26. Randomized Rounding of a 0-1 Integer Programming • Solve the LP relaxation; • Interpret the resulting fractional solution as providing the probability distribution over which to set the variables to 1. • Note: The resulting solution is not guaranteed to be feasible. Nevertheless, good intuition of why randomized rounding is a powerful tool.

  27. LP Based Approximations

  28. Approximation Algorithm • Assumption: Maximization problem • the value of the objective function delivered by algorithm A for input instance I. • the optimal value of the objective function for input instance I. • The performance ratio of an algorithm A is the infimum (supremum, for min) over all I of the ratio • A is an - approximation algorithm if it has performance ratio at least (at most, for min)

  29. Approximation Algorithm • For randomized algorithms we replace by • in the definition of performance ratio. • (expectation is taken over the random choices performed by the algorithm). • Note: the only randomness in the performance guarantee stems from the randomization of the algorithm itself, and not due to any probabilistic assumptions on the instance. • In general, the term approximation algorithm will denote a polynomial-time algorithm.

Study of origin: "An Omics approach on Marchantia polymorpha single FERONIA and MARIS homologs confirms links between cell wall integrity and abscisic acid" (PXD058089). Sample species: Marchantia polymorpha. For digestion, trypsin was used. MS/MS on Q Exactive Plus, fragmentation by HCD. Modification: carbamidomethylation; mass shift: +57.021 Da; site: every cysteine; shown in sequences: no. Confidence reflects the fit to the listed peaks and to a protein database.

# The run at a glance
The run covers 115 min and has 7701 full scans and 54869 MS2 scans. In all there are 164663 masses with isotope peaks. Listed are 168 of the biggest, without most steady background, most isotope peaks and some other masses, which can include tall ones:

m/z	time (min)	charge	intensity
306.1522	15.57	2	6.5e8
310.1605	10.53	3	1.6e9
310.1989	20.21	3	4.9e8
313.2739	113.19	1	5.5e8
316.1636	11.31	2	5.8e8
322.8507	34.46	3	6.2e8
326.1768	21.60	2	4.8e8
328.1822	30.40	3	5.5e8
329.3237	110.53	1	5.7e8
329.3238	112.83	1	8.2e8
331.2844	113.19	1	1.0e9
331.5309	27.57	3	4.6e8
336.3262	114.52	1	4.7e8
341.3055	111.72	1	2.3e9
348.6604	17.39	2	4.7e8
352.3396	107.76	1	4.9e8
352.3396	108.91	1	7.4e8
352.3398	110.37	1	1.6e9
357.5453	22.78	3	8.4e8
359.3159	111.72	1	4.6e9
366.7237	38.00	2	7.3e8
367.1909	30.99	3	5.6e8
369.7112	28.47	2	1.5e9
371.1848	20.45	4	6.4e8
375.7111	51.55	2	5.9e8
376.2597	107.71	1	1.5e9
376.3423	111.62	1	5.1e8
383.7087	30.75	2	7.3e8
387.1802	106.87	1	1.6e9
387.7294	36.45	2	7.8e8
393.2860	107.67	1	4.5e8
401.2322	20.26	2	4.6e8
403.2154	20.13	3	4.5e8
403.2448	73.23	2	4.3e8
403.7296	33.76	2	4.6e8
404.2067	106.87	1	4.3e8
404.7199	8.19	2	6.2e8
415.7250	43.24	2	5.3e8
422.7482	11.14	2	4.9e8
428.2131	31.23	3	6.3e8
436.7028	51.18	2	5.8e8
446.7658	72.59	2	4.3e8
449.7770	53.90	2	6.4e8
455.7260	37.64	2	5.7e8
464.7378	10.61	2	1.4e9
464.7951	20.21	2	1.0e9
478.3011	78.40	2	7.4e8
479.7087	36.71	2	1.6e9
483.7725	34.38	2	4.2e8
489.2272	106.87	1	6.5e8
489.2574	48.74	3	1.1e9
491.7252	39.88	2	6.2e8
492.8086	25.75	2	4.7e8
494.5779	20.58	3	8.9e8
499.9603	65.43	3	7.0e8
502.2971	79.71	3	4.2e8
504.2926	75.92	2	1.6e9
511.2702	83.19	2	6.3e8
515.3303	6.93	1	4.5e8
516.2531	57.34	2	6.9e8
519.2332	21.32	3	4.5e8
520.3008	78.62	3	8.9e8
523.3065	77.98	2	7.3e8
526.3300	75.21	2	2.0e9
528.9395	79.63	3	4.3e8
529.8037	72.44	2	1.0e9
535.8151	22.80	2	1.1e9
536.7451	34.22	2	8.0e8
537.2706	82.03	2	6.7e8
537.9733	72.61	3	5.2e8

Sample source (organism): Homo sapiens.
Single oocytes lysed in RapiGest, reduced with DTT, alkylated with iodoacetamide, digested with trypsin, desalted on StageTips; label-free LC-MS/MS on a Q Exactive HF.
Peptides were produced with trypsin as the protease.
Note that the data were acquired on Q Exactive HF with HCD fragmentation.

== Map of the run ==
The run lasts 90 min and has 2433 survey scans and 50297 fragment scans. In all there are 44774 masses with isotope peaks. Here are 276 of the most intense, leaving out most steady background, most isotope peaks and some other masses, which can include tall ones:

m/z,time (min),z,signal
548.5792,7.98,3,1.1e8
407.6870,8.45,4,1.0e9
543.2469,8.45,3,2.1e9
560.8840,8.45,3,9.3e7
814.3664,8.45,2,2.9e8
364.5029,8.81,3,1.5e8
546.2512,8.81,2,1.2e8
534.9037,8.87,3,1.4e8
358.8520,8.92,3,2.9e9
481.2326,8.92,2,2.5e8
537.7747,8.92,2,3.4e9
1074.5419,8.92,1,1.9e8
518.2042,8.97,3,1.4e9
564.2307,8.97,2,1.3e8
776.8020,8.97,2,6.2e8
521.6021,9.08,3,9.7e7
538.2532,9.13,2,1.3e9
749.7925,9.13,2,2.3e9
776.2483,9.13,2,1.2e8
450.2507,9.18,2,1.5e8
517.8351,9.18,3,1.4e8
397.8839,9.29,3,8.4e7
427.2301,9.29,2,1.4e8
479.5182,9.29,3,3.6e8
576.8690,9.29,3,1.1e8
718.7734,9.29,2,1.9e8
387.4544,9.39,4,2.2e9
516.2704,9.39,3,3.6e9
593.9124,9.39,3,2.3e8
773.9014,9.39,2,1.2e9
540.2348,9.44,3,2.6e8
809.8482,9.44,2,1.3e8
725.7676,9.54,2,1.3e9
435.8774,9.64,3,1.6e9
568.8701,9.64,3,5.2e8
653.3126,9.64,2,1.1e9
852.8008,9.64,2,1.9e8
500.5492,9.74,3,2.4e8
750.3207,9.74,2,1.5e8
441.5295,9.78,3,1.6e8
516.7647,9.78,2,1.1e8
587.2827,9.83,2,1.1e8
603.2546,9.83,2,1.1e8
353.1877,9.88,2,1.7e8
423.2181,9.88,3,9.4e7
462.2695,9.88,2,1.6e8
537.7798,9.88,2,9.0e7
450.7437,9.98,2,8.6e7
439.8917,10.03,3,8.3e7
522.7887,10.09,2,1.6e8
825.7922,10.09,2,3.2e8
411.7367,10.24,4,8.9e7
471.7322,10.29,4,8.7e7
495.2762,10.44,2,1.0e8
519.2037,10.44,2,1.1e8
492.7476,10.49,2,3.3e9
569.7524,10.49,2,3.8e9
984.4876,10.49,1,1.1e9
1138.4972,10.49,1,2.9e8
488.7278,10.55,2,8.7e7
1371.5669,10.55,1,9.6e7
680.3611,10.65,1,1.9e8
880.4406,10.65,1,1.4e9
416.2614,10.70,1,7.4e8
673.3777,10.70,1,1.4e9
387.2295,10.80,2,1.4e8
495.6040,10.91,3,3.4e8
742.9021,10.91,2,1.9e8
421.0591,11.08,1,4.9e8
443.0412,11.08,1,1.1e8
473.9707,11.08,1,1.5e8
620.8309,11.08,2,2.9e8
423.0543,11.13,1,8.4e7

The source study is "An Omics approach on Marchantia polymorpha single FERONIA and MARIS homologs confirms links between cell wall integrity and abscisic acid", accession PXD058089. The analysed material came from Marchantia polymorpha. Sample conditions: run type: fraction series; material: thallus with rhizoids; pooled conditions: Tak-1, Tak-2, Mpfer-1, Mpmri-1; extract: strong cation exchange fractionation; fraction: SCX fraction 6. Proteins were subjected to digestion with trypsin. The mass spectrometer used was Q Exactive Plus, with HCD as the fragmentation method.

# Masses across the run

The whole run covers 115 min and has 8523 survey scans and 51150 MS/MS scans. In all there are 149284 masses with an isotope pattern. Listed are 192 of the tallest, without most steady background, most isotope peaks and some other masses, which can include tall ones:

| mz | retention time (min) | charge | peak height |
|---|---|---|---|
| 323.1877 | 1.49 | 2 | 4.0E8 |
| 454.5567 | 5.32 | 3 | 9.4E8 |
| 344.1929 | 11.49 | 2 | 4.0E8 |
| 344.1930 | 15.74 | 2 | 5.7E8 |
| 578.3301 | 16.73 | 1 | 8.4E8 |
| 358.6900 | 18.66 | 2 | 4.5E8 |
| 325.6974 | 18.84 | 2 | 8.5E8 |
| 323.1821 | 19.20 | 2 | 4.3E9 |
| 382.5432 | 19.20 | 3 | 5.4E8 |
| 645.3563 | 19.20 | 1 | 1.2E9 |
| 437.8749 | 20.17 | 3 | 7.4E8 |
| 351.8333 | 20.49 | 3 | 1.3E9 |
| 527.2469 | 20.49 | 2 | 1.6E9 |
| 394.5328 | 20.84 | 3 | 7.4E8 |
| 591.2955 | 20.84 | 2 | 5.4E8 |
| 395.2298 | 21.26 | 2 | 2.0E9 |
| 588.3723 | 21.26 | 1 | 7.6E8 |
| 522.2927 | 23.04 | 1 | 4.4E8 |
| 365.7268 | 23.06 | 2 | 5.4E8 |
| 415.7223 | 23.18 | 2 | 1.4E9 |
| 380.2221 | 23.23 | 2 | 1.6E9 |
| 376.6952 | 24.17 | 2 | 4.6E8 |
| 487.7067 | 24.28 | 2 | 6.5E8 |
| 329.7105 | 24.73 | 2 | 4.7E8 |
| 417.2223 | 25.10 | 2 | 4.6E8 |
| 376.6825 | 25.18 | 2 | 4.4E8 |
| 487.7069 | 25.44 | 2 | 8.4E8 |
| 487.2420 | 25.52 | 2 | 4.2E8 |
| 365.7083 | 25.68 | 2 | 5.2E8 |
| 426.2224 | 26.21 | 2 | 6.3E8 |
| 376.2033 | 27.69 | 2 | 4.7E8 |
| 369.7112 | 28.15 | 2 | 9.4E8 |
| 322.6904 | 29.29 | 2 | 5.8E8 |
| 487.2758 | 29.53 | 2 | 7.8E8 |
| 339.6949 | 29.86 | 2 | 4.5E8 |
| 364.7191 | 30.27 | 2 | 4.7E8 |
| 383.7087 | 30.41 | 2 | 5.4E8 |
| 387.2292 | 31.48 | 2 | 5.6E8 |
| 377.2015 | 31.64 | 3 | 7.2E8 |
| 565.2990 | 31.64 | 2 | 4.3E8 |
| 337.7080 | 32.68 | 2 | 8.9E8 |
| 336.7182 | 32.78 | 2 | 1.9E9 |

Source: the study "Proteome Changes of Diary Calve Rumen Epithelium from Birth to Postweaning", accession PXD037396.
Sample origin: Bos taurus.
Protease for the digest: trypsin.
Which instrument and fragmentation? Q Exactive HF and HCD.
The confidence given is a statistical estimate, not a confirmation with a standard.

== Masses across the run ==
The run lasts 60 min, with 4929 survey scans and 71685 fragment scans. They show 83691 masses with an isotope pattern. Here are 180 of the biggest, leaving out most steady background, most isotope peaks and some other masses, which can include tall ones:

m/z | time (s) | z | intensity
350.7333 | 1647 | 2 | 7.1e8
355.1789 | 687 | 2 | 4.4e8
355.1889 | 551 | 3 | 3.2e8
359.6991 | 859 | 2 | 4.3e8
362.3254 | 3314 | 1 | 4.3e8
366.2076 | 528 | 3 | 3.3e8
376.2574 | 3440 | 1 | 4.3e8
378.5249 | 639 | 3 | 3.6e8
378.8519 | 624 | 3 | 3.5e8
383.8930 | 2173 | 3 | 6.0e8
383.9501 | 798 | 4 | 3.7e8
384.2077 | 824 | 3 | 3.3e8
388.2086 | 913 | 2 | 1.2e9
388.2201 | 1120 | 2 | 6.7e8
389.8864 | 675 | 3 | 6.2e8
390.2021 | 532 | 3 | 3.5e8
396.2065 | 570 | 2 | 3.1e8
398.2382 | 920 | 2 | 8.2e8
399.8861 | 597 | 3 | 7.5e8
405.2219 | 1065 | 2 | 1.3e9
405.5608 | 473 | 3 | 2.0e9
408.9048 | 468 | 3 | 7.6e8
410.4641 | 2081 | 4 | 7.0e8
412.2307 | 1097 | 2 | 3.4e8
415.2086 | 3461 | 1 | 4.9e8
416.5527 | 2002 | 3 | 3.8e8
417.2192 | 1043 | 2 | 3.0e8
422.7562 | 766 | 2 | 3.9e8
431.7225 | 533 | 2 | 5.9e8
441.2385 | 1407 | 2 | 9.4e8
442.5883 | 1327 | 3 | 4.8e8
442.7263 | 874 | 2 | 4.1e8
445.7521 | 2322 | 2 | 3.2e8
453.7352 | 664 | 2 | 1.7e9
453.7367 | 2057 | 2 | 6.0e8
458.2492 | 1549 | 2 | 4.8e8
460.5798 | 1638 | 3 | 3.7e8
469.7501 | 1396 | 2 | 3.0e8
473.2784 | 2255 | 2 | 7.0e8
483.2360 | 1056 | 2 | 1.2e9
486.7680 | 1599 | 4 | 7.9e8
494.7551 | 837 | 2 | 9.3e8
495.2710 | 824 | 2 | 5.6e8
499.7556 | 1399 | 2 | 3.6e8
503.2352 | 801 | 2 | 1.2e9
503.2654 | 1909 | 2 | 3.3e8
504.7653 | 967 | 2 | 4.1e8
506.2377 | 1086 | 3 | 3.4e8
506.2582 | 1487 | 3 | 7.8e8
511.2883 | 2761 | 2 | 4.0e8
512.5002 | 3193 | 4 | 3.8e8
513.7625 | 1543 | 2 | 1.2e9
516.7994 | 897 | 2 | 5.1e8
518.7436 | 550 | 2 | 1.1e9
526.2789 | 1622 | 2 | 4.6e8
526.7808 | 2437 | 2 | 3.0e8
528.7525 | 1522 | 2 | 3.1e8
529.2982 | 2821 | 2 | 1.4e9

30. Approximations Based on Assignment Formulation • Kumar et. al 99  • Algorithm1 - at each iteration, the algorithm • solves the LP relaxation and sets to 1 the variable • closest to 1. This is an 1/3 approximation algorithm. • Algorithm 2 – at each iteration, the algorithm selects a compatible matching for a color, for which the LP relaxation places the greatest total weight. • This is an 1/2 approximation algorithm. • Experimental evaluation -> problems up to order 9.

  31. ApproximationBased on Packing Formulation • Randomization scheme: • for each color K choose a pattern with probability (so that some matching is selected for each color) • As a result we have a pattern per color. • Problem: some patterns may overlap, even though in expectation, the constraints imply that the number of matchings in which a cell is involved is 1.